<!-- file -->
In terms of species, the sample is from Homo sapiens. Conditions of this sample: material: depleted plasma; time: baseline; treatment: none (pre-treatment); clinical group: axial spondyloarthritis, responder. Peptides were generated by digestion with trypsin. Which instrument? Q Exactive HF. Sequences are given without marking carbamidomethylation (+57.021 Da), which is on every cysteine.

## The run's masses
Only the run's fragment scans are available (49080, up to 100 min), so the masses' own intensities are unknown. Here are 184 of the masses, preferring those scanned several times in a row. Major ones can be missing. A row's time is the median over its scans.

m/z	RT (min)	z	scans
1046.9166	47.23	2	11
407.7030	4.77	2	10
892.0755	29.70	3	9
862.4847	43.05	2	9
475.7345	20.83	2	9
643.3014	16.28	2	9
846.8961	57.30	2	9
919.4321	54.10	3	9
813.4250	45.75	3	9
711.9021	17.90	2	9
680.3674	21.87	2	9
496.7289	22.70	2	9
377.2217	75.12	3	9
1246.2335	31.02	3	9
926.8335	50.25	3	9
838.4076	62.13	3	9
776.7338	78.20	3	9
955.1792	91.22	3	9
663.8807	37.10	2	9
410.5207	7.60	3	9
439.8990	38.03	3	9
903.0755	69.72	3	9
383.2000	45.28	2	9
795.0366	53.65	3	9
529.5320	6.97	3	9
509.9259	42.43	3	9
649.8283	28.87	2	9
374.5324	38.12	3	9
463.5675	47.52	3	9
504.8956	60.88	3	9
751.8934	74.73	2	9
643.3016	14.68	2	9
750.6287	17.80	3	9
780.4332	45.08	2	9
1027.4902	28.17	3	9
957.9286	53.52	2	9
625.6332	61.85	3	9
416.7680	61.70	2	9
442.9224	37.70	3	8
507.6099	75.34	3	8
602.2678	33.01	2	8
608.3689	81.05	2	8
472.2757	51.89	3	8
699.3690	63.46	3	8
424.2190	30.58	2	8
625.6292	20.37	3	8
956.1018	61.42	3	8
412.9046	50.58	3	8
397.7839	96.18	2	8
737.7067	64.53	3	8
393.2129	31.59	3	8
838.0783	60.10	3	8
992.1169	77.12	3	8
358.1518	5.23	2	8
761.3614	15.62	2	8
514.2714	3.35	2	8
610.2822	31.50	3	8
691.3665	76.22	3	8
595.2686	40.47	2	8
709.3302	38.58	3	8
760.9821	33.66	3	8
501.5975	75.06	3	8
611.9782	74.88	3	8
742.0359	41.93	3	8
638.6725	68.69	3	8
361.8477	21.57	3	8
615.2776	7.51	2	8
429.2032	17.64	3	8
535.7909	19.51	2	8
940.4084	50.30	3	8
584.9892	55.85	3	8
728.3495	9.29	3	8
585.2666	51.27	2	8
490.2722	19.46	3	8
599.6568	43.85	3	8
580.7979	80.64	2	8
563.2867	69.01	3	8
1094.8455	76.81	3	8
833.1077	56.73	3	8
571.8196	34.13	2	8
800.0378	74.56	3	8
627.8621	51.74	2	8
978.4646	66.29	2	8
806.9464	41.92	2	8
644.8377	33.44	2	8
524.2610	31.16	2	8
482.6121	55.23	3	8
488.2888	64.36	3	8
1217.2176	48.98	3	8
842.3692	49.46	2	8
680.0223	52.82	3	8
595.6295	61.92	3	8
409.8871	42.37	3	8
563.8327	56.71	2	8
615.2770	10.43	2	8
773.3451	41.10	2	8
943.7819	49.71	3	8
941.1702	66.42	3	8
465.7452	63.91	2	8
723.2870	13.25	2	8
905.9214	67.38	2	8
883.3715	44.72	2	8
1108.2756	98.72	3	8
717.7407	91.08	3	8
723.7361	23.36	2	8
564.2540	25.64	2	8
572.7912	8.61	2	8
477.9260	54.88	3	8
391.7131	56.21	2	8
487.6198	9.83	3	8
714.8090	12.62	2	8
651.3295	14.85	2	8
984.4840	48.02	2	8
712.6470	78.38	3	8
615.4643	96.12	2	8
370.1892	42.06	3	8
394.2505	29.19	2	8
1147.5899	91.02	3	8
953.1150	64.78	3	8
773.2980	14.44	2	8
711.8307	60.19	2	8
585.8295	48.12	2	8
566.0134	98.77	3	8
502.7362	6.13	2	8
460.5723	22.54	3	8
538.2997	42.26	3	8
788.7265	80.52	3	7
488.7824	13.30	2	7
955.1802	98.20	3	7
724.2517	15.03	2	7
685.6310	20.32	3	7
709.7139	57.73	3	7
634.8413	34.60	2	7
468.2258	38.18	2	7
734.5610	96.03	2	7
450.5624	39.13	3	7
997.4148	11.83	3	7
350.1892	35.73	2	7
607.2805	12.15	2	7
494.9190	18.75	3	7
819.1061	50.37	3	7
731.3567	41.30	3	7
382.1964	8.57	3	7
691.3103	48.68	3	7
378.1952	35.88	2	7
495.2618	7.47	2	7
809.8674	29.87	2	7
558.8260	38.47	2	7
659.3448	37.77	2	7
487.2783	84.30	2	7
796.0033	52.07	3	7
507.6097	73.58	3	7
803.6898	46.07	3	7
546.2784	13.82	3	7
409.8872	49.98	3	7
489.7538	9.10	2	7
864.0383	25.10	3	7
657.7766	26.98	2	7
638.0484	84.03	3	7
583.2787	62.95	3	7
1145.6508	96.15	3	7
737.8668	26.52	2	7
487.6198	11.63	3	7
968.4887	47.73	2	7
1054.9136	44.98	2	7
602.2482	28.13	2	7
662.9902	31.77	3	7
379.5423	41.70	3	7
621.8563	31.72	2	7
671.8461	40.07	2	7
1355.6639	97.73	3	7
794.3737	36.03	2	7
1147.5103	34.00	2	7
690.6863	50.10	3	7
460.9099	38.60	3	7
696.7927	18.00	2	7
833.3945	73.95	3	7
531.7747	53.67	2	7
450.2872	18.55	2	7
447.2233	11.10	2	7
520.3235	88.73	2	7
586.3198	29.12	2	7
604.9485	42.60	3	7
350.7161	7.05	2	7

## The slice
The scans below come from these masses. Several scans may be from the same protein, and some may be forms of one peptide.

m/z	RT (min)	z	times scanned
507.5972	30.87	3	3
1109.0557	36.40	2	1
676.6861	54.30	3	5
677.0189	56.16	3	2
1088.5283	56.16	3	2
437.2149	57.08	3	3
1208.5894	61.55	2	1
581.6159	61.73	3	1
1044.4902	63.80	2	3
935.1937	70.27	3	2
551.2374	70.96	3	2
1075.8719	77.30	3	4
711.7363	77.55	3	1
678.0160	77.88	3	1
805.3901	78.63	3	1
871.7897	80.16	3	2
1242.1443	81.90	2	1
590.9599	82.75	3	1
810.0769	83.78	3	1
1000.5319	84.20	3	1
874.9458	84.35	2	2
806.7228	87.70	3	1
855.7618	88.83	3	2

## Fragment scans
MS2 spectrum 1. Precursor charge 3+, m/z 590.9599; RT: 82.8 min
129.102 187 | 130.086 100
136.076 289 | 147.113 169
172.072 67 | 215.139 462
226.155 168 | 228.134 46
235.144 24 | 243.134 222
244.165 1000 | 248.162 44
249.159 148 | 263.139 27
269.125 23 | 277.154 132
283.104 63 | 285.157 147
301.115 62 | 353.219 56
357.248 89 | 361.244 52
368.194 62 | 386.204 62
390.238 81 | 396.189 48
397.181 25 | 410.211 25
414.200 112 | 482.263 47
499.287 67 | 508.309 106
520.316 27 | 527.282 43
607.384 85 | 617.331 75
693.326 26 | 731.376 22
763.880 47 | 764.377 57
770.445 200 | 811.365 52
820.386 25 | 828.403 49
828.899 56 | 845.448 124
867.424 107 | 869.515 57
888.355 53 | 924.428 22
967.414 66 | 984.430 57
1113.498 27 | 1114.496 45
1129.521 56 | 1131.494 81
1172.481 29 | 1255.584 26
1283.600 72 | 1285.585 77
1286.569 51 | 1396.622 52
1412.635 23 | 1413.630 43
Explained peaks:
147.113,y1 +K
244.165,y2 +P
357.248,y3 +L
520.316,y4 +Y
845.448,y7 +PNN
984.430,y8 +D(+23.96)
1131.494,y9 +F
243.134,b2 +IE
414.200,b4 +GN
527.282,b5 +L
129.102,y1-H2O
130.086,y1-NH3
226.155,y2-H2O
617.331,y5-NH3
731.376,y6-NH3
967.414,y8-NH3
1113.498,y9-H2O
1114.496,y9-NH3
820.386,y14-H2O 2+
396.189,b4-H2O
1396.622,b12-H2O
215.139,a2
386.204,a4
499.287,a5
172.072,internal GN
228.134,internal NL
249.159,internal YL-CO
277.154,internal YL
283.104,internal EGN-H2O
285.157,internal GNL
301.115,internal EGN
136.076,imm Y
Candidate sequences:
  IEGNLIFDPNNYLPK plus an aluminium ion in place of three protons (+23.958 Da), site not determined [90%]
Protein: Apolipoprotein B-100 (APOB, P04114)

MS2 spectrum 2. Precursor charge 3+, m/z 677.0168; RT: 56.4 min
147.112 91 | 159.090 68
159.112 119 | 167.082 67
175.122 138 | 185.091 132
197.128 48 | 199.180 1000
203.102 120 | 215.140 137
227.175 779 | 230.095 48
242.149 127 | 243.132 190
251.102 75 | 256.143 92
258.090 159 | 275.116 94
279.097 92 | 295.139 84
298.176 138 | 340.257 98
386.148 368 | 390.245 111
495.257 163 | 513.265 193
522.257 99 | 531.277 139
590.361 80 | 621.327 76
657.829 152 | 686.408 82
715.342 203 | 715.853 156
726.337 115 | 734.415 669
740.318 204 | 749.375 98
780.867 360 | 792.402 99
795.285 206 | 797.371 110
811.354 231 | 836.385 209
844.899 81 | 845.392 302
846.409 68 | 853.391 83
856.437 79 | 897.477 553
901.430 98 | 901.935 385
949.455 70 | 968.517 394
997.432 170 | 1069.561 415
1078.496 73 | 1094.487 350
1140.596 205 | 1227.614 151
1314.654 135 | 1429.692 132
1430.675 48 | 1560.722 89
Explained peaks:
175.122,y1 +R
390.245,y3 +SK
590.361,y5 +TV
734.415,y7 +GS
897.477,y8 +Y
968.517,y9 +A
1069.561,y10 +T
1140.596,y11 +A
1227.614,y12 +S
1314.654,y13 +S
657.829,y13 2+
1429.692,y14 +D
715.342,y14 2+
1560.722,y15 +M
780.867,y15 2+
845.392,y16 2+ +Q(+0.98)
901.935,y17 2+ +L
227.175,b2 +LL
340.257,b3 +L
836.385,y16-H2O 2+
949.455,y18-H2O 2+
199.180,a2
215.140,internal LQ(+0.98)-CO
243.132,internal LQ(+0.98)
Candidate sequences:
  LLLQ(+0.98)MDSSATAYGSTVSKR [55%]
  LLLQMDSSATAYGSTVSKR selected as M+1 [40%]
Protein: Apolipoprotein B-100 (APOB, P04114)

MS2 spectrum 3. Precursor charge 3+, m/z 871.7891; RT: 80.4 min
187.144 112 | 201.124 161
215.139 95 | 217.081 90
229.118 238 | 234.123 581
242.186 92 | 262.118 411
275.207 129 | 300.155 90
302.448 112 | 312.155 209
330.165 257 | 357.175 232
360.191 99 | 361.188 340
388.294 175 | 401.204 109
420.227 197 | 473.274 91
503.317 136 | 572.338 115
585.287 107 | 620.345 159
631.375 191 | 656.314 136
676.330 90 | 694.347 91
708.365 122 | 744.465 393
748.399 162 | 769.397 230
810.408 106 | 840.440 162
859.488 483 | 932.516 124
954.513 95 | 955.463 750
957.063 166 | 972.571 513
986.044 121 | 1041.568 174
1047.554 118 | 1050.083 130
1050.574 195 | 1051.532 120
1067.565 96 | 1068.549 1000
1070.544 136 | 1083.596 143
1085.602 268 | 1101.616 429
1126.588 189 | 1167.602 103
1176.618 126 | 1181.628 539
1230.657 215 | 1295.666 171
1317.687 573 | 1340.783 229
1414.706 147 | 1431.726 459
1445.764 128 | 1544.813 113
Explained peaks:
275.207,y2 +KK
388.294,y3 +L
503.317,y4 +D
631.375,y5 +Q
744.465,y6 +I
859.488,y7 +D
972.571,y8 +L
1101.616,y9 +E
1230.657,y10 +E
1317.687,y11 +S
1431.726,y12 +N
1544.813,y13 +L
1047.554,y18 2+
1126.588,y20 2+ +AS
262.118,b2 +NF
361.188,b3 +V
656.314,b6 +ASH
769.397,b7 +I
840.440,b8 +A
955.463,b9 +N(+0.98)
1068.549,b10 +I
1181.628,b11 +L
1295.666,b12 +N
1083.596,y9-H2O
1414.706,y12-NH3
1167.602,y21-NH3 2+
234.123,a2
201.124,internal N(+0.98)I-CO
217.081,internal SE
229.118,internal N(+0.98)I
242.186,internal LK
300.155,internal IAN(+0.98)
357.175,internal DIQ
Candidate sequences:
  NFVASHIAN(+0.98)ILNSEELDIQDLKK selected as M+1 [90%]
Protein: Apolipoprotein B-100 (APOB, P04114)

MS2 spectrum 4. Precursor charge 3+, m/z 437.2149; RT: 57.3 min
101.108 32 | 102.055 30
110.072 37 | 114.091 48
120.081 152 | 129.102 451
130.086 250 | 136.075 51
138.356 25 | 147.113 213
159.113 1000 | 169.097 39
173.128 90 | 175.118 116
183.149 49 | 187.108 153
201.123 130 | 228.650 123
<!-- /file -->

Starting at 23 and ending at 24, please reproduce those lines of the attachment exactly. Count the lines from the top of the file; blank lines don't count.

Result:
663.8807	37.10	2	9
410.5207	7.60	3	9